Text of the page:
Some people eat small meals, but that is an older concept of diabetes management. If your basals are set right, then there is no reason you should have to snack. If you are going low and then eating snacks you're "feeding the insulin" instead of the other way around. Unfortunately with such a low dose, it's hard to set it right. One option is also to get syringes with 1/2 unit markings, that way you can try to decrease it by 1/2 unit rather than a whole one. Or you can just get a pump...lol. With a pump you can input multiple different hourly rates to accommodate different basal needs.To answer your original question, yes, a pump would help you, because you can have different basal rates and you can make changes as little as .025!

I also disagree with your endo. Doctors tend to overemphasize preventing lows. Moderate lows (I don't even treat unless it's under 60!) come with the territory and if you avoid having them too frequently you can restore your hypo unawareness. Purposely staying high to avoid going low to me is indicative of somebody that doesn't have any useful ideas on how to fine tune doses!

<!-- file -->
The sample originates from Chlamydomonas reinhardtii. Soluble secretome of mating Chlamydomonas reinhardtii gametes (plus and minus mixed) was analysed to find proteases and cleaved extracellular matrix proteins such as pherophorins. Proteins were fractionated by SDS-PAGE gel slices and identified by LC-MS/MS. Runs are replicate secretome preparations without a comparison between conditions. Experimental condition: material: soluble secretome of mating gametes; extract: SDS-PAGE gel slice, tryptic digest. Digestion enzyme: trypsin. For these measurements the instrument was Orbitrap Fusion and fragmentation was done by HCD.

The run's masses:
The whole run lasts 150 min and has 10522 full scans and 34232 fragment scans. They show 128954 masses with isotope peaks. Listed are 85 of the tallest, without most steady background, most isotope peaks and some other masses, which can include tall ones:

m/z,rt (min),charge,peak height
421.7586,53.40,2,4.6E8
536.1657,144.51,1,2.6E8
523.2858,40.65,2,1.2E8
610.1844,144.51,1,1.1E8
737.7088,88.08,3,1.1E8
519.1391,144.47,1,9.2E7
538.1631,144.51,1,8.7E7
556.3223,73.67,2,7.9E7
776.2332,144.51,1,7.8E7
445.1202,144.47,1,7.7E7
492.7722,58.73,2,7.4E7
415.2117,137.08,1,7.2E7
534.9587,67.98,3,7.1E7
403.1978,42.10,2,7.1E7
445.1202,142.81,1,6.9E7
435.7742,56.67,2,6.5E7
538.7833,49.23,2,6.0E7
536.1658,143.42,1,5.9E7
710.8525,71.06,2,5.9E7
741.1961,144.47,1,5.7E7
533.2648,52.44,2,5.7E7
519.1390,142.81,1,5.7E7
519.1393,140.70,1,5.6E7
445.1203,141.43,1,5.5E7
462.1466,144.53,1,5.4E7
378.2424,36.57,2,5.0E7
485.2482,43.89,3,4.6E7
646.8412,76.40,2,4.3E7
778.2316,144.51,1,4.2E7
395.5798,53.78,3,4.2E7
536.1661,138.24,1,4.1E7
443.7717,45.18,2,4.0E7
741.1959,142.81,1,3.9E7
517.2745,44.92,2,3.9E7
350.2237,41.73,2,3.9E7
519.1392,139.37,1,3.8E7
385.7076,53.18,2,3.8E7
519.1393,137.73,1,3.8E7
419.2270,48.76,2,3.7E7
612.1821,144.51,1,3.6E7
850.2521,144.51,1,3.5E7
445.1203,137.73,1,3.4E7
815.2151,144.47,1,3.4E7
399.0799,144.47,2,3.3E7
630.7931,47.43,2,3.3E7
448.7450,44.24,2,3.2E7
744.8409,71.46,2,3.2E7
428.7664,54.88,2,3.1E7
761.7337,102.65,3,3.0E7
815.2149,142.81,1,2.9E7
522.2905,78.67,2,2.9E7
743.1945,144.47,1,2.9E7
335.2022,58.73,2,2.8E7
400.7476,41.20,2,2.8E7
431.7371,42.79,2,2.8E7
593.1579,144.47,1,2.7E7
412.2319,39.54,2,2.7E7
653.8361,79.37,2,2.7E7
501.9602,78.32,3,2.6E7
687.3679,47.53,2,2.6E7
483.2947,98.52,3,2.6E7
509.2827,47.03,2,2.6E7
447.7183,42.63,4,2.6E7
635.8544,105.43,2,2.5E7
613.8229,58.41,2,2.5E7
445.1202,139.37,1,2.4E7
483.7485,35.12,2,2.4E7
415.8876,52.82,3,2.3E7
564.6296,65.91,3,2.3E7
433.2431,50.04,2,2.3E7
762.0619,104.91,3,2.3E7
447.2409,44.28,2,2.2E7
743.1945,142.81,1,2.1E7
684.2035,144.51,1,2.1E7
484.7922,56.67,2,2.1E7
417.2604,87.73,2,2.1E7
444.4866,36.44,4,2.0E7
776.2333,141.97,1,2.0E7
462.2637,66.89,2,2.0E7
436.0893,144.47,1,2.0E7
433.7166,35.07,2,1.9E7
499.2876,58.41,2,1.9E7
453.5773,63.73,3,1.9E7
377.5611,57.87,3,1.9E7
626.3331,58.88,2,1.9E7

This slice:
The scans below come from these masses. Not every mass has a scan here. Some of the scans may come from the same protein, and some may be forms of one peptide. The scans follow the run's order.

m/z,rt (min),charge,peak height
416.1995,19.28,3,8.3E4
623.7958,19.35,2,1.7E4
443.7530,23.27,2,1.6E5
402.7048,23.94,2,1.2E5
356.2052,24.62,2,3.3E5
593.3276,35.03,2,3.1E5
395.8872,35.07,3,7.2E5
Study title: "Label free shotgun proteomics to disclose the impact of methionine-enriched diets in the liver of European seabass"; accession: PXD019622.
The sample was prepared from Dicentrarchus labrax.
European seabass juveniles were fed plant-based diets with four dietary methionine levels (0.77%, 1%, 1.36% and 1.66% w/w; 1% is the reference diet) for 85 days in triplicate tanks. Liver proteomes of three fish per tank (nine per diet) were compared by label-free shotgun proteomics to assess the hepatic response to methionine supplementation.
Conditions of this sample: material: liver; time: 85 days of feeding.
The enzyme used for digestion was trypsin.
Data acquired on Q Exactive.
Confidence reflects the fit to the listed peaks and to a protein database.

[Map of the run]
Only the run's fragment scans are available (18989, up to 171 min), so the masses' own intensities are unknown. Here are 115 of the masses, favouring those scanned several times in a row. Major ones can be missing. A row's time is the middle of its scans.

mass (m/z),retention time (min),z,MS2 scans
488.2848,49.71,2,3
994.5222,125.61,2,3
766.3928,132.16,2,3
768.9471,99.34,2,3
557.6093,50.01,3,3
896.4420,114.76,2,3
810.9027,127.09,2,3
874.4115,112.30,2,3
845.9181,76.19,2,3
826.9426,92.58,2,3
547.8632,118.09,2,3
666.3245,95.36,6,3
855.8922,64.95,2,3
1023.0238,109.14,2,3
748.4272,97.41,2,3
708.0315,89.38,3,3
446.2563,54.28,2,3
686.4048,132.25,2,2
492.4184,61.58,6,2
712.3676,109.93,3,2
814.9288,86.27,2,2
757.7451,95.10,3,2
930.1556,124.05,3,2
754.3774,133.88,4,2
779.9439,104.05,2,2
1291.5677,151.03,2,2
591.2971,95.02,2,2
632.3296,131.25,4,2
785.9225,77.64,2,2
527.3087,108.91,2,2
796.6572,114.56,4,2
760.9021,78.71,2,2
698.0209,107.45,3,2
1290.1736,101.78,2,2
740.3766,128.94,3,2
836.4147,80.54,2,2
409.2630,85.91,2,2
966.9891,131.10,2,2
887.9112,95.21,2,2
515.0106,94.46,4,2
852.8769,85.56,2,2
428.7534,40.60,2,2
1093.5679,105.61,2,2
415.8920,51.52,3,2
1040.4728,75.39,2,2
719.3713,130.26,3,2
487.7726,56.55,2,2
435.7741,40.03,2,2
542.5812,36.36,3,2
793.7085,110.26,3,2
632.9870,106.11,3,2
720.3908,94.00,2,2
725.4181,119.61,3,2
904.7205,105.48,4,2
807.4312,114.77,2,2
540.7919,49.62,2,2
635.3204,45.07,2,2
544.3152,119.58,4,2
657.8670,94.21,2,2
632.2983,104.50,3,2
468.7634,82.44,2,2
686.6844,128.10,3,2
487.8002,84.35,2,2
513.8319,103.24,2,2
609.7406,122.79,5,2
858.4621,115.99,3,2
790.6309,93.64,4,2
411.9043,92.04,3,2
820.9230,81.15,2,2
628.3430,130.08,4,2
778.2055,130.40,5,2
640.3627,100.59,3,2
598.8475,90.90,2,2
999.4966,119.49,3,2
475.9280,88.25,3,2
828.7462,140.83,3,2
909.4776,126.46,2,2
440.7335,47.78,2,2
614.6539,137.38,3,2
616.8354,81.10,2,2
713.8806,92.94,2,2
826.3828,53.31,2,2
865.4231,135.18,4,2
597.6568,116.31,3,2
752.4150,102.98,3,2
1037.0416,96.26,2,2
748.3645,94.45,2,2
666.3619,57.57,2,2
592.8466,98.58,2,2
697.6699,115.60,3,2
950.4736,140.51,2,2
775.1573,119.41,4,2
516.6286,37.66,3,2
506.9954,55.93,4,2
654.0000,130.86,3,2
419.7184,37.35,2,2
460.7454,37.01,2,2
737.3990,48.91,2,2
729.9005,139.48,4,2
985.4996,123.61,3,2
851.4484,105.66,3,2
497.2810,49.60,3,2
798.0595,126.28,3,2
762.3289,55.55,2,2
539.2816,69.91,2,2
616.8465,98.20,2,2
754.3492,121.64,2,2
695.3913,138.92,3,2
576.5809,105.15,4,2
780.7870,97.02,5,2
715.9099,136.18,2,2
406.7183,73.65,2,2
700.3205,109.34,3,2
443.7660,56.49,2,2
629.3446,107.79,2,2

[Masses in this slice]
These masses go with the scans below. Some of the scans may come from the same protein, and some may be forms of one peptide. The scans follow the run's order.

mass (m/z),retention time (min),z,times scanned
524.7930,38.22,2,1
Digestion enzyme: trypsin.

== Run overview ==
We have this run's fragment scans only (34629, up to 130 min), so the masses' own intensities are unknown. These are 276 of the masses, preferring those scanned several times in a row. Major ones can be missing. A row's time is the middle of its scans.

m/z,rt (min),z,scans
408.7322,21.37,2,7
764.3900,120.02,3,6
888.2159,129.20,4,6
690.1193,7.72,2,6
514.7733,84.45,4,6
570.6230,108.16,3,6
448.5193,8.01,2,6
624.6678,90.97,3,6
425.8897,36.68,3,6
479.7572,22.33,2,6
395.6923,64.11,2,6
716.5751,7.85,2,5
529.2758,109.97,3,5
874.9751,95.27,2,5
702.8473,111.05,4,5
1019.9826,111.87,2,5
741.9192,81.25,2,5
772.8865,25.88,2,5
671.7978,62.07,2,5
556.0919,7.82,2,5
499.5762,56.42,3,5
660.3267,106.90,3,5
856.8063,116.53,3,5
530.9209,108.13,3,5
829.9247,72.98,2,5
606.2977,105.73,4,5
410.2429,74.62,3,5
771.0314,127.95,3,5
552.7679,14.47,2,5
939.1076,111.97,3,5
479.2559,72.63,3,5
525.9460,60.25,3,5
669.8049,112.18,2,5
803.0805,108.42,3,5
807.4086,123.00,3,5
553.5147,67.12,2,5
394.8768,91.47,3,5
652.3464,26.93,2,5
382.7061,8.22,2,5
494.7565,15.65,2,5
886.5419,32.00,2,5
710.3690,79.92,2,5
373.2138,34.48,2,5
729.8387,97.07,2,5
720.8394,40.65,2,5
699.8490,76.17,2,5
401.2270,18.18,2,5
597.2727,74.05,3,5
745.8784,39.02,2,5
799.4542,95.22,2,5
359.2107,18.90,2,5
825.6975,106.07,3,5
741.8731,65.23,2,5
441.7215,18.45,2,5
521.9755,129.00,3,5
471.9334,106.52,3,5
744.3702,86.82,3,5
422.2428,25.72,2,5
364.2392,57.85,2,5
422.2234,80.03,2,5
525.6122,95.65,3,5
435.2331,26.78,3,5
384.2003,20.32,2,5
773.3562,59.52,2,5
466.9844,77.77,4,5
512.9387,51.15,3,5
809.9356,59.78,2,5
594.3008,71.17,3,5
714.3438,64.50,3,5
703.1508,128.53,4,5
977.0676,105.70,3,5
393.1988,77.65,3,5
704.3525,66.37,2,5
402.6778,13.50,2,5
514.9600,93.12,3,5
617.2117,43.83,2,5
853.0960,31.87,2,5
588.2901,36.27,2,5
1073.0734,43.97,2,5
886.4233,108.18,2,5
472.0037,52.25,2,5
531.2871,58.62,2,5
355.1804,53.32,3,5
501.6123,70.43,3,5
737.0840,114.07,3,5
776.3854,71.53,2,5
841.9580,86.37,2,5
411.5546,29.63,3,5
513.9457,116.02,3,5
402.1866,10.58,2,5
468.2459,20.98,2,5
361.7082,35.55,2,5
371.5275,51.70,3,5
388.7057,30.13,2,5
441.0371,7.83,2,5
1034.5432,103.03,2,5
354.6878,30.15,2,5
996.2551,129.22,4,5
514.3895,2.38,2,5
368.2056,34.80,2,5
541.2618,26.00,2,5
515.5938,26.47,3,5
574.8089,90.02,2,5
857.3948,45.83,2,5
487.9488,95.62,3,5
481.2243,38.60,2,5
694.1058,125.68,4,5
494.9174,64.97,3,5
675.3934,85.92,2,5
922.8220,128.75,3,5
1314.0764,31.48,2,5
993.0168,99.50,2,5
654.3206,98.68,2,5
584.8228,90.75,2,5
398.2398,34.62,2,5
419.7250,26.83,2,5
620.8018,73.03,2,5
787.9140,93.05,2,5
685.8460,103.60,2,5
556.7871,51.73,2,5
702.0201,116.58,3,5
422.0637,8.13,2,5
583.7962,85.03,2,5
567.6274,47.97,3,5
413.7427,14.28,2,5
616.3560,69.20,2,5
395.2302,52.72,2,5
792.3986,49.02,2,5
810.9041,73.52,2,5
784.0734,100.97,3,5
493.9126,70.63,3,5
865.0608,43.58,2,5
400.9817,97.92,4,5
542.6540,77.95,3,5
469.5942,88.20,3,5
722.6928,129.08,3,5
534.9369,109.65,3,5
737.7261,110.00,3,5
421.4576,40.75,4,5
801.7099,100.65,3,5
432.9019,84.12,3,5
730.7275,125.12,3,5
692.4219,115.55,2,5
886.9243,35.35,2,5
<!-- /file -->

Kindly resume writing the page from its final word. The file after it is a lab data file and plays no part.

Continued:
I have had a lot of low blood sugars this past year, many below 50. It has to be below 50 before I even notice now. They are very concerned about this

As for my endo no having ideas, they do have them. My pump was ordered on Wednesday. I am waiting to hear from someone to see about the insurance and if they will approve it etc. Hopefully I'll be able to get one within the next month and that should help with a lot of things. 

Oh, I didn't know you were that close to getting a pump. There is definitely a learning curve with the pump, but you will find it much easier to manage your blood sugars with one. Yes, it will help with a lot of what you are struggling with!

Sorry,I might have come on a bit strong about your endo, but I just wince everytime I hear "it's better to run a bit high".

Yea I'm gonna keep eating snacks until I get my pump at the very least. Then maybe I can get some of this worked out

How much carbs are you eating at each meal? Seems you are spiking too high and then dropping too low.